5) What advice would you offer to aspiring academics?

“Work on issues that are important to you.  Take chances.  And try to think beyond the halls of academia to influence the society you live in.”


Nathan Repp is a writer for Scholar Hero, Inc.

Educated Entrepreneurship: The Boston Globe’s Interview With Bill Aulet

Can anyone be an entrepreneur? Bill Aulet, the director of the Martin Trust Center For MIT Entrepreneurship, sure thinks so. In an interview with The Boston Globe, Aulet gives his insight on the development of a startup company.He claims that proper education is key, and anyone can be educated. Here are some other highlights:

Entrepreneurship Belongs to the Disciplined

Bill Aulet believes that entrepreneurship can be taught but few universities address the overwhelming desire for such courses. In response, he has written a book (Disciplined Entrepreneurship: 24 Steps to a Successful Startup) that seeks to mentor those looking to create their own business.


Bill Aulet’s resource for entrepreneurs.

The Demand for Entrepreneurship Never Ceases

Entrepreneurship is a response by people who don’t see themselves working in big firms or on Wall Street. While a large number of people might share this approach, the country can stand to have many up-and-coming self-starters developing companies. Not everyone can have their own business, but there is always plenty of room.

A group of aspiring, and educated, entrepreneurs. (Photo Source: EG Focus

A group of aspiring, and educated, entrepreneurs. (Photo Source: EG Focus

Success = Failure + Failure + Failure + Failure …

Failure happens. This truth is to be expected, but it shouldn’t be accepted with resignation. Entrepreneurs need to approach their startup with a never-say-die attitude. Failure could be bad, but it is in the past—the goals are still out there to be attained.

For the full interview and more insights from Bill Aulet, visit:

Nathan Repp is a writer for Scholar Hero, Inc.

Of Sight and Sound: How Technology Helps Impaired Students

Technology in universities have an overall positive effect on accessibility, and for some students, that means more than just having fewer books to carry.

  • 1/3 of disabled youth attend some kind of postsecondary school in the United States.

  • People with hearing or visual impairments were more likely to attend college.

  • About 1/4 of disabled students receive no accommodations from their university.

Many technologies respond to the needs of the impaired, offering university textbooks with a variety of tools on common handheld devices. While some books are scanned images of the pages, others are fully digital text with variable font size and text-to-speech capabilities.

Google's app store is adding academic books in addition to their already popular ones. (Photo Source: Wesley Fryer

Google’s app store to add academic books in addition to their already popular selection of literature. (Photo Source: Wesley Fryer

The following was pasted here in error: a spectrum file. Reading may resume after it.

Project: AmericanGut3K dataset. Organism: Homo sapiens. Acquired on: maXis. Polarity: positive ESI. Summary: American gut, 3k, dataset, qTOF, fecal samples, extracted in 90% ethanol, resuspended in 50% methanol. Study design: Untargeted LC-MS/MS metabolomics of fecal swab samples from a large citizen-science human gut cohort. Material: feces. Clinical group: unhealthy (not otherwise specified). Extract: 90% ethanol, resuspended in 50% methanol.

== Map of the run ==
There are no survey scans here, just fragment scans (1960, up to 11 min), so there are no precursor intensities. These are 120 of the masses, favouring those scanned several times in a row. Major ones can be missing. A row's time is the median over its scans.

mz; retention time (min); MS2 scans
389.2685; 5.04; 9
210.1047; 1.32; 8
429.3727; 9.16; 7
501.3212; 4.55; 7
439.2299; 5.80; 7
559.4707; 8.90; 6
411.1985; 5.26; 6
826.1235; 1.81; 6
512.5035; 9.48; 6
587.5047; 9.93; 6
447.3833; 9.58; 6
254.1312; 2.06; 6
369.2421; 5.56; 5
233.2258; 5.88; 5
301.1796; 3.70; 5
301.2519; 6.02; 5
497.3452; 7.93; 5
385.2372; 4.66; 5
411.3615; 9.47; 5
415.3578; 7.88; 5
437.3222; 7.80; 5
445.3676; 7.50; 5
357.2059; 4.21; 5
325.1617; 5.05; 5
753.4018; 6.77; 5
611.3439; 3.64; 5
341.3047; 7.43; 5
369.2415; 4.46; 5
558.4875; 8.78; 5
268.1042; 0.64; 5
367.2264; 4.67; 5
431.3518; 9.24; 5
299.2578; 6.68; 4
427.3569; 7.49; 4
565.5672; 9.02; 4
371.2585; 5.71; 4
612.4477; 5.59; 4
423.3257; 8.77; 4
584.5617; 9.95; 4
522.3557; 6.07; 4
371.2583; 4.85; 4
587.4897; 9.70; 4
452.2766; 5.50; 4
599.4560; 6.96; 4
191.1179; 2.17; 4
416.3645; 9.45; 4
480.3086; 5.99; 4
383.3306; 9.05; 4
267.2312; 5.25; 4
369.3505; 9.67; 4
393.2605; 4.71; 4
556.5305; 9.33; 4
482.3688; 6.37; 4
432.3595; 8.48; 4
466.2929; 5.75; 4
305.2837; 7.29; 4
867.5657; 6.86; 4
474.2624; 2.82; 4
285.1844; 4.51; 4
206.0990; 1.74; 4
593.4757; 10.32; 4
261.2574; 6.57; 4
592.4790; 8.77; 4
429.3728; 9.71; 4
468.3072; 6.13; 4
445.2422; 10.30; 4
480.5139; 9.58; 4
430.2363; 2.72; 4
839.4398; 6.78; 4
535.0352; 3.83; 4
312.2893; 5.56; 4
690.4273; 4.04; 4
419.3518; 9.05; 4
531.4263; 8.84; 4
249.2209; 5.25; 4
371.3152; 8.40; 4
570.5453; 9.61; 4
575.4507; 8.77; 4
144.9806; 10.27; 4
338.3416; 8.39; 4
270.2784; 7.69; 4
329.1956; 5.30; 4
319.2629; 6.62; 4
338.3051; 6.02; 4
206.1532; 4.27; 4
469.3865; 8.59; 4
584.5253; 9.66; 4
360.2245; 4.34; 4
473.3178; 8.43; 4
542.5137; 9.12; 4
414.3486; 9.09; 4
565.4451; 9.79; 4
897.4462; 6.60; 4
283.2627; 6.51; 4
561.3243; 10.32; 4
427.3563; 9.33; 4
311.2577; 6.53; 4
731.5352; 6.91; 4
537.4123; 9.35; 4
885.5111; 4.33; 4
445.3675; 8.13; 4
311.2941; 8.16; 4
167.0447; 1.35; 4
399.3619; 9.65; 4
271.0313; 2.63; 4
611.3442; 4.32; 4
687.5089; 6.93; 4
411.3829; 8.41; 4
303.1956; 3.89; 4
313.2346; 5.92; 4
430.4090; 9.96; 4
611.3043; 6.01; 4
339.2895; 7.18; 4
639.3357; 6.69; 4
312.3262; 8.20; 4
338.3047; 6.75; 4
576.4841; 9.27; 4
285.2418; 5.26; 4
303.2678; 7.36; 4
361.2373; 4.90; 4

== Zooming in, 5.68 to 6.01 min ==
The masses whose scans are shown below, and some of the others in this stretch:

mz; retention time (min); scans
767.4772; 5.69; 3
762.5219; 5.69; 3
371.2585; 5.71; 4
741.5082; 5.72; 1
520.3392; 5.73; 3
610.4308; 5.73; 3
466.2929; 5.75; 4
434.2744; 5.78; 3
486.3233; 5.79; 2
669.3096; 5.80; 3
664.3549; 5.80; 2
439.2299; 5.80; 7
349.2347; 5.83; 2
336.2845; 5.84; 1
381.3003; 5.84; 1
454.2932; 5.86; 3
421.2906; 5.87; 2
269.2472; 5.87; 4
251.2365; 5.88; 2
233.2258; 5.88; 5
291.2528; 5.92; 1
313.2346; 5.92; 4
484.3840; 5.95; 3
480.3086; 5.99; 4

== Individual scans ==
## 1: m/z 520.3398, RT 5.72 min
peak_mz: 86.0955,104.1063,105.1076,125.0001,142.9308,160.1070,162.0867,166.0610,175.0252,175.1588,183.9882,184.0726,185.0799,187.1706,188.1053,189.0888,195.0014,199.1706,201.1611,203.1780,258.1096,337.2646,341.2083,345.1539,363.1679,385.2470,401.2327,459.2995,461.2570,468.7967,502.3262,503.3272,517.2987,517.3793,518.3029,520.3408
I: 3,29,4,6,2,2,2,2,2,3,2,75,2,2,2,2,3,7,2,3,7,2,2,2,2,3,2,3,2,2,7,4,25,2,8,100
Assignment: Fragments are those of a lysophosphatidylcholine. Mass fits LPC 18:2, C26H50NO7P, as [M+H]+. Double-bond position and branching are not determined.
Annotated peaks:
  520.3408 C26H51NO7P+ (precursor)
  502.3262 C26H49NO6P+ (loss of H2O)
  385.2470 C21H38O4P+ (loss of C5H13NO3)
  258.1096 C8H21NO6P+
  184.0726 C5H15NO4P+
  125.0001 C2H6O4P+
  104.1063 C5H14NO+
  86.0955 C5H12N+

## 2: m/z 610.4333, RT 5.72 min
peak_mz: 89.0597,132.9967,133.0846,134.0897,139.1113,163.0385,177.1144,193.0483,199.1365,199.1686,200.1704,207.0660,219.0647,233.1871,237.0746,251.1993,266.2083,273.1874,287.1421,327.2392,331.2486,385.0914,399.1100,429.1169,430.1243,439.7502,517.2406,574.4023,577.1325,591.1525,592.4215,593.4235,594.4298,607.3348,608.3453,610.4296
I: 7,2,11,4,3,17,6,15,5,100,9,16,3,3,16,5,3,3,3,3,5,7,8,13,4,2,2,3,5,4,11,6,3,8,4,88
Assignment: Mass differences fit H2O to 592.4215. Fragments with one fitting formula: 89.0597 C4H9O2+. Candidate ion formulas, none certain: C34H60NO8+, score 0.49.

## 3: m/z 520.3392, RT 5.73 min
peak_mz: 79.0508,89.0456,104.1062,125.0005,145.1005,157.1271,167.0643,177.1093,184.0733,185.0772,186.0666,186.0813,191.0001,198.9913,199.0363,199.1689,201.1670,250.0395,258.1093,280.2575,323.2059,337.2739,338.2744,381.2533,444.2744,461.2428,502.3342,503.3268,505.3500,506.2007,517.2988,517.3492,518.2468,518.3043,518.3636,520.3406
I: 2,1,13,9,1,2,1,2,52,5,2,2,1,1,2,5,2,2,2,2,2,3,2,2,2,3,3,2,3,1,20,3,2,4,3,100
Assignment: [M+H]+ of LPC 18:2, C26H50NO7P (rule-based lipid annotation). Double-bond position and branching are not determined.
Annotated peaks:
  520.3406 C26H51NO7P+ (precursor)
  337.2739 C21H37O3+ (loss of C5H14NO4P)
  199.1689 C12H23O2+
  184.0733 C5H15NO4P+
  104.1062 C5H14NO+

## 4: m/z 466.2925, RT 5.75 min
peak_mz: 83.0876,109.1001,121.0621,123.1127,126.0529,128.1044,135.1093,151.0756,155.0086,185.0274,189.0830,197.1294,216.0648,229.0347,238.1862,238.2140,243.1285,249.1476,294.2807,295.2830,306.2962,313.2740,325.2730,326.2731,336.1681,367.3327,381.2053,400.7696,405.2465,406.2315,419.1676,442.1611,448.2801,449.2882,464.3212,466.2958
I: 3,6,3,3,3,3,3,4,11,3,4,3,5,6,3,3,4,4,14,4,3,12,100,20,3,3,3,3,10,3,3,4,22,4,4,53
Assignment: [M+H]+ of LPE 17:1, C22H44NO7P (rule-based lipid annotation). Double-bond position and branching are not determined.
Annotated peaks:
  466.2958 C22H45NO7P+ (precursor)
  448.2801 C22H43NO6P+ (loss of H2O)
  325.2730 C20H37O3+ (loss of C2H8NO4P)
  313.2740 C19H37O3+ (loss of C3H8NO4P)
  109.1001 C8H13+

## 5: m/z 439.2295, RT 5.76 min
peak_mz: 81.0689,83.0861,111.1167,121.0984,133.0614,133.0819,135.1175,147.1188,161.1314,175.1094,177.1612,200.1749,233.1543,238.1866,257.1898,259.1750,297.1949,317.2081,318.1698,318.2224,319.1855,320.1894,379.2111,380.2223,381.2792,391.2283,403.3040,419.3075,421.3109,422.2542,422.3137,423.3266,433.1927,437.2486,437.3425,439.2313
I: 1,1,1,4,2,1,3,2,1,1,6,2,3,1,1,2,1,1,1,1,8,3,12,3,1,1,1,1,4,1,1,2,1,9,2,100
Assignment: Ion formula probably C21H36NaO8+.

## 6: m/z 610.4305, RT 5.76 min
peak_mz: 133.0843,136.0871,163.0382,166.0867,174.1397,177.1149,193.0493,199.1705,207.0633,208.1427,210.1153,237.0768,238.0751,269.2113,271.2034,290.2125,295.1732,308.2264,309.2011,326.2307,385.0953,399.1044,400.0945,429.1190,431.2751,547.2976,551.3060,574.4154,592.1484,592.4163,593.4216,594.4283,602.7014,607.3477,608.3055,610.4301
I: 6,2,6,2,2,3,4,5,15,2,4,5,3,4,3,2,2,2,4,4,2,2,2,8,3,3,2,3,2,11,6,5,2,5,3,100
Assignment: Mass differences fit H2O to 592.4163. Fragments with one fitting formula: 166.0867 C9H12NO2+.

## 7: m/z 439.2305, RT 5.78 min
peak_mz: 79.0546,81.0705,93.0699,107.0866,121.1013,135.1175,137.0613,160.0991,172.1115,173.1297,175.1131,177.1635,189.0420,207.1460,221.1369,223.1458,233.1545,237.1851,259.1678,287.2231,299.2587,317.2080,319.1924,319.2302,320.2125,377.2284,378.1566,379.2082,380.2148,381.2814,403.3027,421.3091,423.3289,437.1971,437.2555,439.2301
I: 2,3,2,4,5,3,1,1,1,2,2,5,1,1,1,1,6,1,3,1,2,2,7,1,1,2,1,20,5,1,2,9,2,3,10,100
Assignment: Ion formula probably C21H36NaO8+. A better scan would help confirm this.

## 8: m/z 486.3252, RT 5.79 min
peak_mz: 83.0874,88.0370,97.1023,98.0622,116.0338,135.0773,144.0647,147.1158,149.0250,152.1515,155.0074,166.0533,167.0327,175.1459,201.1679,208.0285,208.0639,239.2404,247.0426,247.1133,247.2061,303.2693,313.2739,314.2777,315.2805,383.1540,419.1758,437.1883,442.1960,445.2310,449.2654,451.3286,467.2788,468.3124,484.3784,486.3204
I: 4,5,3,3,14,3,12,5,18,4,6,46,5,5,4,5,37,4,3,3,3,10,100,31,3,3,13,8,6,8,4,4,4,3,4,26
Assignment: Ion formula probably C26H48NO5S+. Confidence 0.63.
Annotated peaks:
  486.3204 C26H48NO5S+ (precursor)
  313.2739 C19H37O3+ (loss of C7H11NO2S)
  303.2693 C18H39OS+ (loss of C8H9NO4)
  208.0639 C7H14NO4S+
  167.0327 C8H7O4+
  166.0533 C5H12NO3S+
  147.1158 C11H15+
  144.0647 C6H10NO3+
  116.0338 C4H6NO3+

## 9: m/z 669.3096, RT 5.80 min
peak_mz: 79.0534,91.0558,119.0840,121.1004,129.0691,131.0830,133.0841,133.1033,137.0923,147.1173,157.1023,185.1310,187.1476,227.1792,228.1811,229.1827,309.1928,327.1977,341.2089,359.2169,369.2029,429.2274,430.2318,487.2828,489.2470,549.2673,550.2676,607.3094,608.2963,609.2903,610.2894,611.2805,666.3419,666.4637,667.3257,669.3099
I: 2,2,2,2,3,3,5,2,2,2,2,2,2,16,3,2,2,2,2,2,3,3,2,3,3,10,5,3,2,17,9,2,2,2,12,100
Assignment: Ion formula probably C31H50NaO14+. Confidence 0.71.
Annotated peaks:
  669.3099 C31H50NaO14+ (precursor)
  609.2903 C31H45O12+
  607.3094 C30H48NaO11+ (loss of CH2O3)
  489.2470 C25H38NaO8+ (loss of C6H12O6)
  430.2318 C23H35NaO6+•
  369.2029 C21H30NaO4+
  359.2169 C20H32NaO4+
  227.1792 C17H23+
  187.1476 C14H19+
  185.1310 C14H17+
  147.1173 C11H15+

In spite of all this technologies, problems of inaccessibility still persist. Recently, a blind student in Louisiana was unable to access the online materials for a course and was forced to withdraw. Fortunately, the Justice Department ruled that universities cannot buy material that is not available to all students.

We at Scholar Hero only hope that both technology and policies continue to move towards total accessibility for all students. Nothing should stand in the way of an equal education for all.

Powerful tools for the disabled student. (Photo Source: Yutaka Tsutano

Powerful tools for the disabled student. (Photo Source: Yutaka Tsutano


Nathan Repp is a writer for Scholar Hero, Inc.

Broadening Narrow Studies: Interdisciplinarity For University Students

Collaboration solves problems and creates new ideas. However, students are being pushed into overly-specific fields of study. Professor Don Nutbeam, vice-chancellor of the University of Southampton, explores this issue and the benefits of a interdisciplinary research.


Left: Don Nutbeam. (Photo Source: Foreign and Commonwealth Office

Broader studies are gaining importance as potential employers demand flexibility from graduates. Career fields of the future will likely look very different from the ones today, and these graduates will have to navigate a large network of employment paths. It is the university’s role to provide as many paths for success as possible..


Southampton University. (Photo Source: John Goode

Fortunately, universities are beginning to embrace interdisciplinarity in addition to traditional programs. Professor Nutbeam’s own school started introducing courses developed for adaptability.The University of Manchester created the University College For Interdisciplinary Learning to properly prepare students for less subject-intensive fields.

While a full transition for traditional universities will be difficult, great things usually happen when intellectuals come together.

Nathan Repp is a writer for Scholar Hero, Inc.